Do you think having “it all” is realistic or overrated and why?
I think having “it all” is realistic when you think about this in the context of your entire life, not a moment, day, week or even, sometimes a year in your life. I also believe that “having it all” is how you, individually, define that.
What part of “balance” can you just not seem to figure out?
Regular (3 days per week, or to start, just 1x per week!) yoga. I know yoga is good for me, both physically and mentally, but I just can’t seem to find the time to fit yoga into my schedule right now.
What part of “balance” are you getting better at?
Not looking at my iPhone 24×7. Trying to focus on the moment at hand, and those I am with.
Do you have a favorite time management tool, hack, or other strategy you use that helps you achieve balance?
I have a personal trainer 2x per week in the mornings. This forces me to exercise as I won’t cancel and lose the money I would owe the trainer. My executive assistant blocks that time in my calendar. Also, I live in New York City, and while I love the city, I need to leave the city. I book one 3-4 day long weekend each month—sometimes to visit a friend or family, other times to sit on the beach. I find that it is easier to switch off for 3-4 days than a week because of all that is going on personally and at work. The break gives me something to look forward to and revives me.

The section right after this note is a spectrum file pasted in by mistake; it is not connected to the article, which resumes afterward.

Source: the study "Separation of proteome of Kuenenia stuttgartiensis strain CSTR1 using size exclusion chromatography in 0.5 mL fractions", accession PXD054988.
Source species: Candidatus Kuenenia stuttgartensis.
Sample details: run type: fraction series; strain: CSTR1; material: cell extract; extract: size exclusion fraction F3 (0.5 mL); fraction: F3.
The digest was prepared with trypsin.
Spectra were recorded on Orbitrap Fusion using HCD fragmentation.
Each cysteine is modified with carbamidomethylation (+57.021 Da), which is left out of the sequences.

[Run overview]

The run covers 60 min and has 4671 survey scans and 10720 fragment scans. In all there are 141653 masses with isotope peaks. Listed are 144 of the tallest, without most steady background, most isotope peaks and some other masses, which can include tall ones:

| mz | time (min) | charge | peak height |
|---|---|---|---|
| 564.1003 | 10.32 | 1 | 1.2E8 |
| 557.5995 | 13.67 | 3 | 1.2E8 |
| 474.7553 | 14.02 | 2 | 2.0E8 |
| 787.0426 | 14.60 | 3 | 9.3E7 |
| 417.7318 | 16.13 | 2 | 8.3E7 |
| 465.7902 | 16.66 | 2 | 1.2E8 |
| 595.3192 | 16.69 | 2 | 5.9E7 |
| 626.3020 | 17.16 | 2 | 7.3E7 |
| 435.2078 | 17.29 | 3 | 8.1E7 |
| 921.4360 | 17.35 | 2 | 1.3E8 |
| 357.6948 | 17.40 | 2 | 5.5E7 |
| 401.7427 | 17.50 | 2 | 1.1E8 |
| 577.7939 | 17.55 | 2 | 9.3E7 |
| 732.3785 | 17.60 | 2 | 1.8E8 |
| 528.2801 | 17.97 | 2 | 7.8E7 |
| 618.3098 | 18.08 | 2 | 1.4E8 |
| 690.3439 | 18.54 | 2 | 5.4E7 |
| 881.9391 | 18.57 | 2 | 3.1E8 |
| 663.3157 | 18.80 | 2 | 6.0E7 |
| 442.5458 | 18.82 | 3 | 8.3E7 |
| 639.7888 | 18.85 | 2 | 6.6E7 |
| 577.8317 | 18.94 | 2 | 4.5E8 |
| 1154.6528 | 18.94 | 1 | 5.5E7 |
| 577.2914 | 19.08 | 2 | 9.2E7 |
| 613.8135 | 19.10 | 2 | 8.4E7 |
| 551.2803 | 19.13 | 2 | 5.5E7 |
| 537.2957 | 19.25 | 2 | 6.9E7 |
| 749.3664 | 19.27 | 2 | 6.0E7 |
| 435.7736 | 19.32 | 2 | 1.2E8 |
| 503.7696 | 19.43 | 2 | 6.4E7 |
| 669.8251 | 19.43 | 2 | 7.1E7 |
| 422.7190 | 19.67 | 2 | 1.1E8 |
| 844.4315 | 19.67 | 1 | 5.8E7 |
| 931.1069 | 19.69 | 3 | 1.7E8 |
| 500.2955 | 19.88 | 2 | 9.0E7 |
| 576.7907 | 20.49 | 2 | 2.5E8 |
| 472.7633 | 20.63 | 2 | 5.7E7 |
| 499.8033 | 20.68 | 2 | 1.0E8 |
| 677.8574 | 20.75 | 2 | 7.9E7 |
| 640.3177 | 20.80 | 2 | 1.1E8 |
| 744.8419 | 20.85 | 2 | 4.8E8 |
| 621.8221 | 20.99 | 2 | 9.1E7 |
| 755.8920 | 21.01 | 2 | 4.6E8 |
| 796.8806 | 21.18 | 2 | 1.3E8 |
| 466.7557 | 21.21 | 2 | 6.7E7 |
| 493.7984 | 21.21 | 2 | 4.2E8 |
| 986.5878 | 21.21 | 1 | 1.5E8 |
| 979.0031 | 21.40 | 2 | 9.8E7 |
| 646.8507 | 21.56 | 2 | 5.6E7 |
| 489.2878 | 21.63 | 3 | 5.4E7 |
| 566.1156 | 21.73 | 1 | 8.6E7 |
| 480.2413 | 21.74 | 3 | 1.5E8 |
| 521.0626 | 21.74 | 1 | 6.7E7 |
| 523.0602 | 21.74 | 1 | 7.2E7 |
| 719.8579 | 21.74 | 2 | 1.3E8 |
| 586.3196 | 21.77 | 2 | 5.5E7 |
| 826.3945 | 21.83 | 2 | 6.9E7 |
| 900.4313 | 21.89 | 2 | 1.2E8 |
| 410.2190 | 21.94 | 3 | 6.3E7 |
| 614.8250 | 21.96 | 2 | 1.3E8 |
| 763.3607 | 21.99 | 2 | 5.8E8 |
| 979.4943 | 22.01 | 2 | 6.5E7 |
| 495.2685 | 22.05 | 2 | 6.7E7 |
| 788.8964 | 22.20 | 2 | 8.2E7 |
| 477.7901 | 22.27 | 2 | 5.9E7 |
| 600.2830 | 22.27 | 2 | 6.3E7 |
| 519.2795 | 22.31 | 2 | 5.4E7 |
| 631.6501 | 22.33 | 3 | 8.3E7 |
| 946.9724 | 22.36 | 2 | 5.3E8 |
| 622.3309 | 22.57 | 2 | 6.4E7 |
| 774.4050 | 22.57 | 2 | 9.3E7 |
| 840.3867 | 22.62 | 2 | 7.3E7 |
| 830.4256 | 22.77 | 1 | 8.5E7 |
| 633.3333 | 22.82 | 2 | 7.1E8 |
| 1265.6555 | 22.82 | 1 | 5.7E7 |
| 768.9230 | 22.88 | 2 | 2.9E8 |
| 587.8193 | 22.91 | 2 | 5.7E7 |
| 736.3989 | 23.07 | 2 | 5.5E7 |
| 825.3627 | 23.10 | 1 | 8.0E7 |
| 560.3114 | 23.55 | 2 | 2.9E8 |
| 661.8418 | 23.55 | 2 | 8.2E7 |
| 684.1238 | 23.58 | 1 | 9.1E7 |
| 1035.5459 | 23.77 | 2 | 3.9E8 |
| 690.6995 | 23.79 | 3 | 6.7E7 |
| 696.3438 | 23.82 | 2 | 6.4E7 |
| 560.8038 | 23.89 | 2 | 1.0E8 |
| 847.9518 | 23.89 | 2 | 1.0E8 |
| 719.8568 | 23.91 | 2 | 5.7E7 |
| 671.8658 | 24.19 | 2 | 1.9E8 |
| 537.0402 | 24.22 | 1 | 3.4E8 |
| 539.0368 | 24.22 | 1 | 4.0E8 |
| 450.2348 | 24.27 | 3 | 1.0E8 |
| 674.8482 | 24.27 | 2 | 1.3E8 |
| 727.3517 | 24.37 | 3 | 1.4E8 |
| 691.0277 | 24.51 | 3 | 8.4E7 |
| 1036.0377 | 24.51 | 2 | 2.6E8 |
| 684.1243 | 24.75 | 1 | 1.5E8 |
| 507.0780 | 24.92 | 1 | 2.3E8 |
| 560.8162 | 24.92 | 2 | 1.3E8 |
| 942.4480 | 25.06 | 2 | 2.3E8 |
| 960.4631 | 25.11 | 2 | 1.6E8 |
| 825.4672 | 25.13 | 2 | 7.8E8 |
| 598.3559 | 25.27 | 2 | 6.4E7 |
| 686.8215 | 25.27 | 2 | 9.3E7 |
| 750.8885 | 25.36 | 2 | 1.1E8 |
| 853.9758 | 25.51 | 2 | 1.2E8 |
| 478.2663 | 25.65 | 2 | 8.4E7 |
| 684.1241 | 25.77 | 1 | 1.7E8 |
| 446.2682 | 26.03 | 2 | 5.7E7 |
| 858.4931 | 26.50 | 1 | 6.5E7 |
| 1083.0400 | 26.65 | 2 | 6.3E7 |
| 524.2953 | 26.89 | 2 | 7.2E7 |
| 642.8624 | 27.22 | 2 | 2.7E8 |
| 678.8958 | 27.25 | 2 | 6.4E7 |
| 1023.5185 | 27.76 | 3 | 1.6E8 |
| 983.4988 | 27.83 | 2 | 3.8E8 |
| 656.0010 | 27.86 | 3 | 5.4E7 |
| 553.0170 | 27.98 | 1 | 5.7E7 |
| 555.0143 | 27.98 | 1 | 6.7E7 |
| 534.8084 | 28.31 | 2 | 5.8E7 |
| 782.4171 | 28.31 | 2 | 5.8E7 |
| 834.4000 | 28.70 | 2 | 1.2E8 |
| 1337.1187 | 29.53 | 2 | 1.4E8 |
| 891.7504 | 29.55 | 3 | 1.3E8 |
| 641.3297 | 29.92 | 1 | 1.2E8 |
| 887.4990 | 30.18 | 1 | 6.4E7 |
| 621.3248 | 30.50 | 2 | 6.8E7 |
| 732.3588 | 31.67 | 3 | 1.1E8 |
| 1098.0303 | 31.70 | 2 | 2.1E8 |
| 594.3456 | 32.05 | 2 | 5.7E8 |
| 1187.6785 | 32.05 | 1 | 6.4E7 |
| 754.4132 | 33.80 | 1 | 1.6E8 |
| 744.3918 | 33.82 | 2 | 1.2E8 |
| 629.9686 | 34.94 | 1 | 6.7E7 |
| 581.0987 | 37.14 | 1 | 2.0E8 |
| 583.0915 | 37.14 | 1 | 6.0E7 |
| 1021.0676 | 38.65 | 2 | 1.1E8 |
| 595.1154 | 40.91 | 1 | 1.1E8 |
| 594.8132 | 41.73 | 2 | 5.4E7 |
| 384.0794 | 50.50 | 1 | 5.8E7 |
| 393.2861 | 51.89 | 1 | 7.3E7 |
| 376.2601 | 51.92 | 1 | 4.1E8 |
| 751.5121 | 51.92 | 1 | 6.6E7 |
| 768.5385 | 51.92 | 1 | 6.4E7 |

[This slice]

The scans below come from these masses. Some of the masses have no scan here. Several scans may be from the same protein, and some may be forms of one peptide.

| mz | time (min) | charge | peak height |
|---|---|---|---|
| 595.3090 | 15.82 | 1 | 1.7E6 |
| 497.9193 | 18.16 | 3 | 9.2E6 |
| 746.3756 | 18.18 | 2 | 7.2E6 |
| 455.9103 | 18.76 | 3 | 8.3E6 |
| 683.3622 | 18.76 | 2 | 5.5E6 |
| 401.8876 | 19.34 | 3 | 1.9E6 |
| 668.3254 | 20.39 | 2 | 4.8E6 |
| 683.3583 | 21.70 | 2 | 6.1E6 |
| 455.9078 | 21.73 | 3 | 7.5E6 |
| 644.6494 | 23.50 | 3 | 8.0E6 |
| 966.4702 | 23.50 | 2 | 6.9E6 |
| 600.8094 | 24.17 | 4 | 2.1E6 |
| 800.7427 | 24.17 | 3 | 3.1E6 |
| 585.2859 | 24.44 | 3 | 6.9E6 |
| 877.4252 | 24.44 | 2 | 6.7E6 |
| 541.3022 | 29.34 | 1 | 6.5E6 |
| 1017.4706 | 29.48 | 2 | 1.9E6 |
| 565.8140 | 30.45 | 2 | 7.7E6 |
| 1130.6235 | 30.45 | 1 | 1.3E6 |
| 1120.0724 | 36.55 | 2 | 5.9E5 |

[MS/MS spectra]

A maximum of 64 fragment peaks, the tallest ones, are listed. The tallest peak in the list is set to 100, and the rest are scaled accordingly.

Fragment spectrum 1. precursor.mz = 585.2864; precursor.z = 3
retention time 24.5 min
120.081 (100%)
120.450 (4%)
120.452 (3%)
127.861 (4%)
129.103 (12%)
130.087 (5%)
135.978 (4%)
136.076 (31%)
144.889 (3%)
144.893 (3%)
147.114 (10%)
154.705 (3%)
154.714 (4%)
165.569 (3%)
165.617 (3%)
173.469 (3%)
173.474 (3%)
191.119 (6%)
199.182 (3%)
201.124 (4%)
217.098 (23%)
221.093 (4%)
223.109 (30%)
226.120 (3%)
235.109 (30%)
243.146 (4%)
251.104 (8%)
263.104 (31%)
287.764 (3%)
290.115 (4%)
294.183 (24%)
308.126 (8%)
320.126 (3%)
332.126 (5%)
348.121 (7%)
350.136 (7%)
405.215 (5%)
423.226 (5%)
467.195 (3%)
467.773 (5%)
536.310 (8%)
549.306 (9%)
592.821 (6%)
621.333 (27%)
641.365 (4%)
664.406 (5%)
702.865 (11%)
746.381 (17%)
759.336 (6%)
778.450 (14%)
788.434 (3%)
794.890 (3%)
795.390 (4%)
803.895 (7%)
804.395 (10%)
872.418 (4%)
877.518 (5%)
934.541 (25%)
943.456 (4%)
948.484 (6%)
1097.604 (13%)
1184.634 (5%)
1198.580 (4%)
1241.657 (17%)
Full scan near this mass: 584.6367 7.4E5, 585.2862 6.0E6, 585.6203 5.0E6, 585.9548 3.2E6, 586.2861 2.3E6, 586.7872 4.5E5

What was the best advice you ever heard on balance?
From your mother? “Don’t forget to laugh.”
If you had one extra hour in each day and you couldn’t work or be with your family, how would you spend that hour?
Reading. I used to be an avid reader. Since I have to read so much for work, I never make the time at home (and I am generally too tired).
What do you wish you’d known when you were 20?
Time goes by at an increasing rate. Therefore, I need to make time, to take a step back at least once a year, and make sure I’m making conscious choices (vs letting life go by).
What one part of your home life do you wish you could outsource?